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Although Iranian rock is mainly performed in Persian, there are musicians both inside and outside the country who produce rock music in other languages including English. The genre has been profoundly influenced by American and British rock but also has its own distinctive elements, creating a home-grown sound. Whether heavy metal, hard or progressive, there have been many movements since 1970s. Despite state restrictions, rock music is thriving both underground and overground under the watchful eye of the Islamic Republic.
During the 1960s and 1970s, Iranian pop music flourished and in a relatively short period of time dominated the music scene in the country. Even as pop remained the most popular musical genre, rock started to gain popularity among the youth. In the 1970s, Iran had warm relations with the West, and the government created many platforms for Iranian artists and musicians to interact with their Western counterparts. Shiraz Art Festival, which was held annually from 1967 to 1977, was perhaps the most important venue for arts and music in Iran as well as having a very strong international dimension. In addition to Western-style night clubs and concert halls, Iranian radio and TV stations also played various Western music, helping to popularize rock music. In this period, some pioneering musicians surfaced to lay the foundations of Iranian rock music, which survived both the revolution and the Islamization policies of the Islamic Republic.
One cannot talk about rock music in Iran without acknowledging the role of Kouroosh Yaghmaei (born 1946), who played a central role in paving the way for the emergence of rock music in Iran. According to Vice, ‘Throughout the 1970s, he was one of Iran’s quintessential guitar gods – a handsome rocker who, with his long hair and handlebar moustache, resembled a post-Sgt. Pepper’s era George Harrison, and who effortlessly mixed Ventures-style psych rock with melancholic lyrics influenced by Persian poets from the 11th century.’ ‘Gole Yakh’, which is still listened to by people of different ages, is Yaghmaei’s most enduring song.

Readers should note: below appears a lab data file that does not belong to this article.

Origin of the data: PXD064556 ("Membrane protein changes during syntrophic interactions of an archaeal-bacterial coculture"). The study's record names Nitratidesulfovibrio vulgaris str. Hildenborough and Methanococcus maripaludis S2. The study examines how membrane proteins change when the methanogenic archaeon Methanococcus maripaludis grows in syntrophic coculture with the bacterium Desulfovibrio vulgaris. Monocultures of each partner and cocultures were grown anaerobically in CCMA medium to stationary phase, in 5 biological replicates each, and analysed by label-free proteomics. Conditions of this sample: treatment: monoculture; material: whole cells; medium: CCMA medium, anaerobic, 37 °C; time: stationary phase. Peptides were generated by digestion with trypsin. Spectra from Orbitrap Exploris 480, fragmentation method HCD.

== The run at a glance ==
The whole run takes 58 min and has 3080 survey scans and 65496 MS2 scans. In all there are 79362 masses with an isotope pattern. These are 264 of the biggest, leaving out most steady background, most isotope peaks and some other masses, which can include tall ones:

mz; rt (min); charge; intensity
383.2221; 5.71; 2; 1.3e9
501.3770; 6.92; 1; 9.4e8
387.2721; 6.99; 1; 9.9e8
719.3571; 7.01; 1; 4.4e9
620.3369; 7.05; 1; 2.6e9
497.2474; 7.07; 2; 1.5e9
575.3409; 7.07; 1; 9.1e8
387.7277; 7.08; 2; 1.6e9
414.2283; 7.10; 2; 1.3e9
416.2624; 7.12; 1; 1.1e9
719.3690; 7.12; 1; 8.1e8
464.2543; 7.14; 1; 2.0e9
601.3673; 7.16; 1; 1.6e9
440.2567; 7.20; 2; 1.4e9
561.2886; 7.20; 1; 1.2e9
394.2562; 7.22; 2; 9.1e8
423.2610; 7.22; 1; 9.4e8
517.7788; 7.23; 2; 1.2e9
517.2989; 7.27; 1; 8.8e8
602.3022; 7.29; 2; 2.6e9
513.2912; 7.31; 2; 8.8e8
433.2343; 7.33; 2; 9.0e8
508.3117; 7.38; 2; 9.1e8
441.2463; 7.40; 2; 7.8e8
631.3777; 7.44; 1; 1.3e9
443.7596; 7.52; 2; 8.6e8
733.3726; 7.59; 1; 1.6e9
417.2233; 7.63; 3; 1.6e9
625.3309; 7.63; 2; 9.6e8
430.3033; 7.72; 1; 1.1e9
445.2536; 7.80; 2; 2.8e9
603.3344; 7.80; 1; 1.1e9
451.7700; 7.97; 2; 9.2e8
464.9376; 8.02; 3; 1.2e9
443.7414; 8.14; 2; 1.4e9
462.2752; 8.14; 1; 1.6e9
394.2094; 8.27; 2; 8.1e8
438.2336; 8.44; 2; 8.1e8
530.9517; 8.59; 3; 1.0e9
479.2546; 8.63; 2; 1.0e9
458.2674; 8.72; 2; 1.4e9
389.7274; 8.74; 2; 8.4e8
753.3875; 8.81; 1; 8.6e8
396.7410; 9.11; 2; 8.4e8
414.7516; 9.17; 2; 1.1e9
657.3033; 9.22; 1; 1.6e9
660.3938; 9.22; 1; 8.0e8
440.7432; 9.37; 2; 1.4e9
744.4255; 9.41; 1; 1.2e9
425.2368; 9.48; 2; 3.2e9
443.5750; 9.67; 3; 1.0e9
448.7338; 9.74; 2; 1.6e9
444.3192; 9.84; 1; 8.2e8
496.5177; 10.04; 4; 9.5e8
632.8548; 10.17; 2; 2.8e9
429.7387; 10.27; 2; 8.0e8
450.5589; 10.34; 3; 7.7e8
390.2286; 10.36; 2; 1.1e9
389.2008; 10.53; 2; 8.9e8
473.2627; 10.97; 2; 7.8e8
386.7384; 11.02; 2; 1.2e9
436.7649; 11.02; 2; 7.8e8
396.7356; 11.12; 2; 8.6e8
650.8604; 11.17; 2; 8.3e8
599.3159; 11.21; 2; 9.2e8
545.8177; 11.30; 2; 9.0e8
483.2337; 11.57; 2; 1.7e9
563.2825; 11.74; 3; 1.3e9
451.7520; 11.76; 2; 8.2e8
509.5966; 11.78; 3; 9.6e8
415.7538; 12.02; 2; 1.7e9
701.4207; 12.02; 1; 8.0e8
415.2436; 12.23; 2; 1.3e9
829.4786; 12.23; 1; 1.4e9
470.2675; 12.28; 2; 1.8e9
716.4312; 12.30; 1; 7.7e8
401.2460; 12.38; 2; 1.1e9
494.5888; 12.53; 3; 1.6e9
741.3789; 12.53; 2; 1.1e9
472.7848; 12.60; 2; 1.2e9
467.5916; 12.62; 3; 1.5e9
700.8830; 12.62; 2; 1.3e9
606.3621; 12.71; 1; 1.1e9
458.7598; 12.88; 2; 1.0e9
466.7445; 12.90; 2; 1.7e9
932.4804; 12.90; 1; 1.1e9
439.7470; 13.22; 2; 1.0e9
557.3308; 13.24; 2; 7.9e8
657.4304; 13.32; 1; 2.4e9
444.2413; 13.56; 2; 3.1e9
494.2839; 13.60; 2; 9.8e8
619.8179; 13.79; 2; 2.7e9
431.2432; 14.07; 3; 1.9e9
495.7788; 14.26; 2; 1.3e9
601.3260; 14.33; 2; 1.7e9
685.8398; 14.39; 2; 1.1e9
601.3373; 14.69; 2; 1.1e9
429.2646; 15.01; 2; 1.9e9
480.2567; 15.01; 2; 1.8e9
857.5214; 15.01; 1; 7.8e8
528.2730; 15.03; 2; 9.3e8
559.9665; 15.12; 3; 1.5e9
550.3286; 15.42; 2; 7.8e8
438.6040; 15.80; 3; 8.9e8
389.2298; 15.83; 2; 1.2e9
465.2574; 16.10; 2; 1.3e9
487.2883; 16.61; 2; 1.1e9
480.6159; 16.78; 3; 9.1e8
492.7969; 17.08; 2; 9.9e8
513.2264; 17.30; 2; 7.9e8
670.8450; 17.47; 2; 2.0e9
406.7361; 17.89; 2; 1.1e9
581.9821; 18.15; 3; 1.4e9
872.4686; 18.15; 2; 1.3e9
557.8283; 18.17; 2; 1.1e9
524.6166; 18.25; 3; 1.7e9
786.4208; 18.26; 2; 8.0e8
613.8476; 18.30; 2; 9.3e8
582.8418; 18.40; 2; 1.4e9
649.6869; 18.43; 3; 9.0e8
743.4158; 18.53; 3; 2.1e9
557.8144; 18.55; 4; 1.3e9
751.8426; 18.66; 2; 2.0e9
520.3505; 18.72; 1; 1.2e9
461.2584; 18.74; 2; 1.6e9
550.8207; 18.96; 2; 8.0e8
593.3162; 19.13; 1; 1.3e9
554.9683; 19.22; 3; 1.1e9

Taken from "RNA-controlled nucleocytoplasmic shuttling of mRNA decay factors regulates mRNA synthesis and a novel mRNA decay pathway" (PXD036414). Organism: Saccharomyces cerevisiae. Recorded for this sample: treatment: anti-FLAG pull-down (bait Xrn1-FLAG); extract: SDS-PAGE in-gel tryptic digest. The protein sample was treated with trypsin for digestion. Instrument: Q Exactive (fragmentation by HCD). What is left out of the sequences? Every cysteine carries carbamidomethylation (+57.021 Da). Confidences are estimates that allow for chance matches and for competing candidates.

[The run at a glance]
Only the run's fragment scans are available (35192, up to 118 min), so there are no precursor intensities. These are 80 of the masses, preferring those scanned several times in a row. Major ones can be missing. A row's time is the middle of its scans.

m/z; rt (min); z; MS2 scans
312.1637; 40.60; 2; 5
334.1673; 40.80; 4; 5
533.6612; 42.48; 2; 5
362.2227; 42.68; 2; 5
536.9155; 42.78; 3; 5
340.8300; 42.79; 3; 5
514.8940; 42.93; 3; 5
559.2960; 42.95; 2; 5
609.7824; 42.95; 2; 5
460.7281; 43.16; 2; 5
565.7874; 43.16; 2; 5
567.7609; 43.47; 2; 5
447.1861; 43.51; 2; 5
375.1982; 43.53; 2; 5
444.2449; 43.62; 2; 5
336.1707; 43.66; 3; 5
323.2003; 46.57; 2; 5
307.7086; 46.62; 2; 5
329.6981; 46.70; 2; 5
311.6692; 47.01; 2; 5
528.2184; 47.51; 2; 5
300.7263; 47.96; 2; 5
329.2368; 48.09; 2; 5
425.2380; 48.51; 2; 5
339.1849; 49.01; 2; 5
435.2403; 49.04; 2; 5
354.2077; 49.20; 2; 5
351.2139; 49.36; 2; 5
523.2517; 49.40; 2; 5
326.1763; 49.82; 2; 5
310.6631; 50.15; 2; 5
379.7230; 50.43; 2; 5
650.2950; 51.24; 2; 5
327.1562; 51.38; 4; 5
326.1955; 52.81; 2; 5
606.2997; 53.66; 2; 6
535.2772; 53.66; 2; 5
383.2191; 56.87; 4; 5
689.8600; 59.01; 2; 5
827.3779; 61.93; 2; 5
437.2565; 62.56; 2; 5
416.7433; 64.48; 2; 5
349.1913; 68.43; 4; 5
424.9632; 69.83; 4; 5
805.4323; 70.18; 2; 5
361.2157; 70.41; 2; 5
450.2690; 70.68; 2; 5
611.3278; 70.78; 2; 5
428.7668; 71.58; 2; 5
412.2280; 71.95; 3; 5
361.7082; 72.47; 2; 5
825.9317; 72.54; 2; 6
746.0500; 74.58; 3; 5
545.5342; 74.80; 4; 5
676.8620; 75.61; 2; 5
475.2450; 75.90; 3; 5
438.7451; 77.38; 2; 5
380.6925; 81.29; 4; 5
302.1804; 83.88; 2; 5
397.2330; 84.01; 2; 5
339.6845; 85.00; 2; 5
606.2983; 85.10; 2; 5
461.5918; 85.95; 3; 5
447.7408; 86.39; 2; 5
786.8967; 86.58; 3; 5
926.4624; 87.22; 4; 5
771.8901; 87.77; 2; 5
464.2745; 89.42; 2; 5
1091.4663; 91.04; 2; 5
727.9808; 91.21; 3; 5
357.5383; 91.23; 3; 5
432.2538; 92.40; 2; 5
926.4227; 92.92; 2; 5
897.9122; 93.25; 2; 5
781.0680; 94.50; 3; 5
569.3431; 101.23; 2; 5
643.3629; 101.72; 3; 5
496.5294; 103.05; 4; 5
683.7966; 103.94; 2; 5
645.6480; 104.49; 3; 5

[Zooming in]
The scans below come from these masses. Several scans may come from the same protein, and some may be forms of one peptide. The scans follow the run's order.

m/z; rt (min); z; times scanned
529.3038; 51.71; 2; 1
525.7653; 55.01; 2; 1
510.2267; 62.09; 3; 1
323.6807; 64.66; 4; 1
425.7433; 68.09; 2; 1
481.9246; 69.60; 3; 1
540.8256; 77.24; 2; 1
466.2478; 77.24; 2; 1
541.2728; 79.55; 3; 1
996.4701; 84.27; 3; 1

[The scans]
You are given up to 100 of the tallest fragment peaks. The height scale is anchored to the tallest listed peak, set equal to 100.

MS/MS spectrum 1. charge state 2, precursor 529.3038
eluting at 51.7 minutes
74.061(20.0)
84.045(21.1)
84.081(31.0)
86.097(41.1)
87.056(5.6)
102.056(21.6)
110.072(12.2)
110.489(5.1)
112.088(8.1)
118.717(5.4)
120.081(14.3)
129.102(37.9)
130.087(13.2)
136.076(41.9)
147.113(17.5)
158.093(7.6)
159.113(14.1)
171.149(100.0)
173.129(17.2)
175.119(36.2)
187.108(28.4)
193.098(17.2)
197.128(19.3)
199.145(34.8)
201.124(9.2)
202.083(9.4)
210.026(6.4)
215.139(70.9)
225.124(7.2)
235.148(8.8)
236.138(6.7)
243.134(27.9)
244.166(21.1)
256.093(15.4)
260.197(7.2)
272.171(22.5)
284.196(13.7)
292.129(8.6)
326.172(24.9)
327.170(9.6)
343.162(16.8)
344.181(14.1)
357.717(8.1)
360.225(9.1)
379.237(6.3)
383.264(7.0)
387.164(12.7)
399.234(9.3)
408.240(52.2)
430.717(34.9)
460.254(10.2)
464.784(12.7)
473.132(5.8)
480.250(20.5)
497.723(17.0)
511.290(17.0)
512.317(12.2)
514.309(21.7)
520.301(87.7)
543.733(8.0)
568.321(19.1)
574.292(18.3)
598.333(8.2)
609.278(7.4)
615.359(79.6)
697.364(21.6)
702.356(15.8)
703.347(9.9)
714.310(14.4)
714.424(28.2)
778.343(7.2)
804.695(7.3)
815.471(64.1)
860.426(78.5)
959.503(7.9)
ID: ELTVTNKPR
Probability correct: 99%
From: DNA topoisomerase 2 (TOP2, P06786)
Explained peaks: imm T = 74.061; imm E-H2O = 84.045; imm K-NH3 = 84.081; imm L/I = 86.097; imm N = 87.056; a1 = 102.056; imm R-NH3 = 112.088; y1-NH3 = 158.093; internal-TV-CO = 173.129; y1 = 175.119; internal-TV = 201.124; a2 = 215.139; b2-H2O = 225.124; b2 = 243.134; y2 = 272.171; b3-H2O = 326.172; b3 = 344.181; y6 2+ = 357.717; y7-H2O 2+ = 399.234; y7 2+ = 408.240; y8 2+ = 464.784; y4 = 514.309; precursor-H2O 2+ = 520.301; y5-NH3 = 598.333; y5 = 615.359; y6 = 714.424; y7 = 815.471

One of the first Iranian rock bands to emerge was Black Cats, which was formed in 1960 and started to play in the Couchini Club in the capital Tehran. Many major musicians, including Farhad Mehrdad, started their careers with Black Cats. Although the band gradually moved towards pop, Farhad became one of the leading figures in Iranian rock before the 1979 revolution.
Prior to the uprising, Farhad released a few songs with revolutionary messages. They were particularly popular among the people who were unhappy about the political climate at the time.
Although singers like Farhad were the voice of anti-establishment music in Iran, soon after the revolution they found themselves in a hostile political environment. The Islamist government, which had a mandate to Islamize the public space, considered their music dangerous for public morality. As a result, many former rock stars either faced persecution or fled the country.